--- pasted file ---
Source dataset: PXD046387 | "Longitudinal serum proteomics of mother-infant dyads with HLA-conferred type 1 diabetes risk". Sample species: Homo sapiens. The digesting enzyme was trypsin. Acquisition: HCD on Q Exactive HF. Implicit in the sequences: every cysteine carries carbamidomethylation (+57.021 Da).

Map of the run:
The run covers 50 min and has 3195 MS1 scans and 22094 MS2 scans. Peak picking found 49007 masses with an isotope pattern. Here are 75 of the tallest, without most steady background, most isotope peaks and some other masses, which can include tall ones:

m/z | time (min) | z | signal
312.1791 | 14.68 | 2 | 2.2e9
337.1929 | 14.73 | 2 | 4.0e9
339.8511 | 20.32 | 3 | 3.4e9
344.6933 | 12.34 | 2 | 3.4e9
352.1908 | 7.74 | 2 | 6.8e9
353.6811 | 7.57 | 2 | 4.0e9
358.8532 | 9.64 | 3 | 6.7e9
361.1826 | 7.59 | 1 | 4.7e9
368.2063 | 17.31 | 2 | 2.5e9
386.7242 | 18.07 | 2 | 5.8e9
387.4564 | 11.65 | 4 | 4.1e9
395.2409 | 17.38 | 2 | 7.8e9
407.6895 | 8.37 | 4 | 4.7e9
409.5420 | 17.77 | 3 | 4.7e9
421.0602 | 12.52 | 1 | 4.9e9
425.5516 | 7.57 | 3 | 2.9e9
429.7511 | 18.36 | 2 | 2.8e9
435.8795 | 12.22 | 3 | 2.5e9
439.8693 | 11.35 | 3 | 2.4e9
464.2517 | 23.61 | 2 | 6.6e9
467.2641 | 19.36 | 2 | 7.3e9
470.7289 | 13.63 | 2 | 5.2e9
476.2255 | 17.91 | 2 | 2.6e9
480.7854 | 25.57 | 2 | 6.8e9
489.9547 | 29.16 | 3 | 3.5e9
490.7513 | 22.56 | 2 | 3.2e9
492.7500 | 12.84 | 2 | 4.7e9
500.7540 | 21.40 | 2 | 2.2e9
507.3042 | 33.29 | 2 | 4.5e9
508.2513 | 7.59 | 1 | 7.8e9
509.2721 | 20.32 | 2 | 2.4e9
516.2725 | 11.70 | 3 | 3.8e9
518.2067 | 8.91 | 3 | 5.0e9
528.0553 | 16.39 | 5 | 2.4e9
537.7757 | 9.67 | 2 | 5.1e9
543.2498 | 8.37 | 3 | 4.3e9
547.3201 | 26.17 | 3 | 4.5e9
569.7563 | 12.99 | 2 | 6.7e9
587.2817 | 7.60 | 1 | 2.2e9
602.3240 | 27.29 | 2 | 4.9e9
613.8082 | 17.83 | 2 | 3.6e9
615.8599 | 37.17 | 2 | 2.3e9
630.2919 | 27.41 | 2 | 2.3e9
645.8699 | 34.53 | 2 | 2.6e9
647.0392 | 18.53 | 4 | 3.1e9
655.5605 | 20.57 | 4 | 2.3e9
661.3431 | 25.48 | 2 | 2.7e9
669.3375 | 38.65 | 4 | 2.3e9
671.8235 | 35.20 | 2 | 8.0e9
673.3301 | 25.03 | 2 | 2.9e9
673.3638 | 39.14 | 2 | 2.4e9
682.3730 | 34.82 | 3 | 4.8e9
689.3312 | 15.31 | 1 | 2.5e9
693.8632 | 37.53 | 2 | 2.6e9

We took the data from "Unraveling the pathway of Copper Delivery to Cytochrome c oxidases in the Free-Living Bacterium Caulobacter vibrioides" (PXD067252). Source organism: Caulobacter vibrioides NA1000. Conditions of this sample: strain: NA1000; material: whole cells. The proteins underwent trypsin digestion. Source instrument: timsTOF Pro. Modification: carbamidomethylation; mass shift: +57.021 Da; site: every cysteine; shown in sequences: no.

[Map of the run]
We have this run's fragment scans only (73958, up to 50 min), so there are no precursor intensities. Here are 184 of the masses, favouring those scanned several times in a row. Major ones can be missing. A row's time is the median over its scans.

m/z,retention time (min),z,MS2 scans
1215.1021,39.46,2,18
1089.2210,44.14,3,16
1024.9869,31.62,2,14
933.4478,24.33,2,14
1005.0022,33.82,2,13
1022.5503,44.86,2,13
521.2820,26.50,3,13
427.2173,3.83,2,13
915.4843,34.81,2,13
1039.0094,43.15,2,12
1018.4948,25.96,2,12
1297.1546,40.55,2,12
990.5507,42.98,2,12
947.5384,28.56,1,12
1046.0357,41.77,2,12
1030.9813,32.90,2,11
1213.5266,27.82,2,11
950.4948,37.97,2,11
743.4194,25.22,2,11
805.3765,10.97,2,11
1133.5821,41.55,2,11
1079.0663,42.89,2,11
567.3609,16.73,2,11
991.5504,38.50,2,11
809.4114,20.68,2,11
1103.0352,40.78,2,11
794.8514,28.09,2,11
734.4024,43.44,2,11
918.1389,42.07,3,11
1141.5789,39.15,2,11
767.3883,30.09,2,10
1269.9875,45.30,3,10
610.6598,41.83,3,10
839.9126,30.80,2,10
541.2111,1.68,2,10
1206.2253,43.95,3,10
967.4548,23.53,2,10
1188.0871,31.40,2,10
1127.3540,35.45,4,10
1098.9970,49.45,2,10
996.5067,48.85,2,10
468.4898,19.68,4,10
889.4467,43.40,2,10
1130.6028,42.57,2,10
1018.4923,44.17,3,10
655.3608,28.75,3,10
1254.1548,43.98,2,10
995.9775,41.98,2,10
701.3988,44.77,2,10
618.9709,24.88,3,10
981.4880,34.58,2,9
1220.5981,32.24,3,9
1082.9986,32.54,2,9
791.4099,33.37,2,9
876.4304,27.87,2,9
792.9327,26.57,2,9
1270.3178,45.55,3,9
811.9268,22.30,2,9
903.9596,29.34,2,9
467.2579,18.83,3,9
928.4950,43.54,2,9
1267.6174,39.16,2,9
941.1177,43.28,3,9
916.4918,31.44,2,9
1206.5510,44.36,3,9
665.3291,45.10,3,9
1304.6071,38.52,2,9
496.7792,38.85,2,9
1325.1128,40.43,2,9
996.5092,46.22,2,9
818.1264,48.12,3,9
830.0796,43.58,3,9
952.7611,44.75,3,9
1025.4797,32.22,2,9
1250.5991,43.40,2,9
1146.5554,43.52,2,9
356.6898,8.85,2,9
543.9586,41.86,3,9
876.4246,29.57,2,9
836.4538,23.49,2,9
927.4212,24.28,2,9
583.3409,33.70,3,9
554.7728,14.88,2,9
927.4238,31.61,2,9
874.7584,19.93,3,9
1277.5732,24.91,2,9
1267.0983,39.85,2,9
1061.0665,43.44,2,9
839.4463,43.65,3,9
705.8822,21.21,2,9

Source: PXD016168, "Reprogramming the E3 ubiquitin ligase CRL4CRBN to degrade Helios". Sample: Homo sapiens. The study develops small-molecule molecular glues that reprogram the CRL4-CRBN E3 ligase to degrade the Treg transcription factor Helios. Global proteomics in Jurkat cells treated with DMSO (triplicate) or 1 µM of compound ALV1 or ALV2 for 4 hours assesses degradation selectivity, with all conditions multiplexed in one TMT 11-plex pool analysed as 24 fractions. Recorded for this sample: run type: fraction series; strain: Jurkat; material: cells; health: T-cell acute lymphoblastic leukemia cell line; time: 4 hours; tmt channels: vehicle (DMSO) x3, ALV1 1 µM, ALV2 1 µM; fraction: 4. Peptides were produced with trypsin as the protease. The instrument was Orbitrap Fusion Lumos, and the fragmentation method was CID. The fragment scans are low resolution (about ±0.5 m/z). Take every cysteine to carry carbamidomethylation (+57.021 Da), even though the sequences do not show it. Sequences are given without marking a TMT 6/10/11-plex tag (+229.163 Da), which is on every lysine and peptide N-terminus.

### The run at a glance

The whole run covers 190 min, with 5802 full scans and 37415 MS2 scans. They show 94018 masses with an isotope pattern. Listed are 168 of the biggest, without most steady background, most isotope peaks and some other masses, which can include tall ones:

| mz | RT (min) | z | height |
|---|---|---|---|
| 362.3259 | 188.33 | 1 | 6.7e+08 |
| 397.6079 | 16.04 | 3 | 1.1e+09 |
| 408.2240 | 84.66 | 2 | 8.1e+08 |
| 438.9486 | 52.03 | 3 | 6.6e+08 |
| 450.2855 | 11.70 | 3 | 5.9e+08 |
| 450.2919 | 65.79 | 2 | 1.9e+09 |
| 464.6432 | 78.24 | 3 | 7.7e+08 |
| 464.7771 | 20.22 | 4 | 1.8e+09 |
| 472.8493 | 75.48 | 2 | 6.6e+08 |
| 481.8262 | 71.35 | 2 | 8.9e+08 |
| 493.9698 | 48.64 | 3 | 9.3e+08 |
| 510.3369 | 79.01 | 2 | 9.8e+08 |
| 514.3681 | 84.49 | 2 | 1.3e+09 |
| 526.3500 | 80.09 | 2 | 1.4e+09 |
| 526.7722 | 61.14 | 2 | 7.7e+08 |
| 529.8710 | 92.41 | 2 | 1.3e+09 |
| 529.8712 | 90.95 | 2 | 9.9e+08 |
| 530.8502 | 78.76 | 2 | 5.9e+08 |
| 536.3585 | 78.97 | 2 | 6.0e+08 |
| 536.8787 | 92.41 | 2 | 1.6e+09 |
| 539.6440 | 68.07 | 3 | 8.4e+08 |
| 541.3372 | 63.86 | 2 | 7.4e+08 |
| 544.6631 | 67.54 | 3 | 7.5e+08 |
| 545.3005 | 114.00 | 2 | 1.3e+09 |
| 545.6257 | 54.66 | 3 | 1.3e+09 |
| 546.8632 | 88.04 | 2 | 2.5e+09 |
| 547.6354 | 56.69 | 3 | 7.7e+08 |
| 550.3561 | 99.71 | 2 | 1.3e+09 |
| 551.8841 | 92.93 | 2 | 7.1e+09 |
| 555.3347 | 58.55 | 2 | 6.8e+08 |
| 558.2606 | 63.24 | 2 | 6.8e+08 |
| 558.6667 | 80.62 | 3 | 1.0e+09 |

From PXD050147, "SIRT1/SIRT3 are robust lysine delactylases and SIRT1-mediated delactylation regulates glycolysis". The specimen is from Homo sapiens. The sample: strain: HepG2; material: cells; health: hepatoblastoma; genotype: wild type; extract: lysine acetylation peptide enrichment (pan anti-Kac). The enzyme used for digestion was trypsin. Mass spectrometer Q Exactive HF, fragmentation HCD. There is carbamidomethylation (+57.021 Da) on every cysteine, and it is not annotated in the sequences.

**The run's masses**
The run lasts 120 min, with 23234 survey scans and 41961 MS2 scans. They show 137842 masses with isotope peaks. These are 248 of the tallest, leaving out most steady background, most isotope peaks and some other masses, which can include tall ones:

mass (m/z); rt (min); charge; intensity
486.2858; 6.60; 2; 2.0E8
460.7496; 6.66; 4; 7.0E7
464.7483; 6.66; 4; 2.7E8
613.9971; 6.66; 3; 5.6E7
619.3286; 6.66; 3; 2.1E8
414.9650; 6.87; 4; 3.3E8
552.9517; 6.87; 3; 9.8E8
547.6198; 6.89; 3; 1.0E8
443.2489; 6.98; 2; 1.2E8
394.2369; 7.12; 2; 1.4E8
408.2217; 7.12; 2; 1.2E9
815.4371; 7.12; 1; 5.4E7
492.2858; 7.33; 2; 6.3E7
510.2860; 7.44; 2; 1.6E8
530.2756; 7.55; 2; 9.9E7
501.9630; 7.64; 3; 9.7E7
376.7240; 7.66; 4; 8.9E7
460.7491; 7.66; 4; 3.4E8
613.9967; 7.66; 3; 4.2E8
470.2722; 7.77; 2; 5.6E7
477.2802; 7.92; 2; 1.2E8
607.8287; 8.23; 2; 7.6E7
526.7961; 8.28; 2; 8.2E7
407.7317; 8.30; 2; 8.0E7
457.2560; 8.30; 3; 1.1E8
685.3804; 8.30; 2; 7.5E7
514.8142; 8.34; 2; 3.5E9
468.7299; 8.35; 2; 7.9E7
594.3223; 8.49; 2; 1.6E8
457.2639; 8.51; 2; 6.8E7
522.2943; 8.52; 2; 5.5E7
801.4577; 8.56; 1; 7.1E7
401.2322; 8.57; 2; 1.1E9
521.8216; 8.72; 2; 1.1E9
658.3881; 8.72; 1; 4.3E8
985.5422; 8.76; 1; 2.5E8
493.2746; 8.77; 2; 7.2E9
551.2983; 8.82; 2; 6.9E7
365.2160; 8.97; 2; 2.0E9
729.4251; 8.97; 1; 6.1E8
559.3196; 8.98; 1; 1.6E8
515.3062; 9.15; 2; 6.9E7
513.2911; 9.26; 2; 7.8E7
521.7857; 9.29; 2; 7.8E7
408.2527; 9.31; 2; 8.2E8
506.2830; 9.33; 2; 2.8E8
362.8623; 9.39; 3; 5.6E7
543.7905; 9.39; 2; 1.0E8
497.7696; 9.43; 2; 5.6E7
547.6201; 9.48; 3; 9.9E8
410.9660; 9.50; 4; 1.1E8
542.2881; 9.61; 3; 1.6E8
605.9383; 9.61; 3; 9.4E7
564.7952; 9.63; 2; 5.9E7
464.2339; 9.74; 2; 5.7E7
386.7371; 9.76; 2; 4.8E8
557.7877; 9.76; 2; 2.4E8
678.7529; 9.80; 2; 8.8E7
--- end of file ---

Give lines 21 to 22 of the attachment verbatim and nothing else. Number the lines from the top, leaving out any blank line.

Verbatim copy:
429.7511 | 18.36 | 2 | 2.8e9
435.8795 | 12.22 | 3 | 2.5e9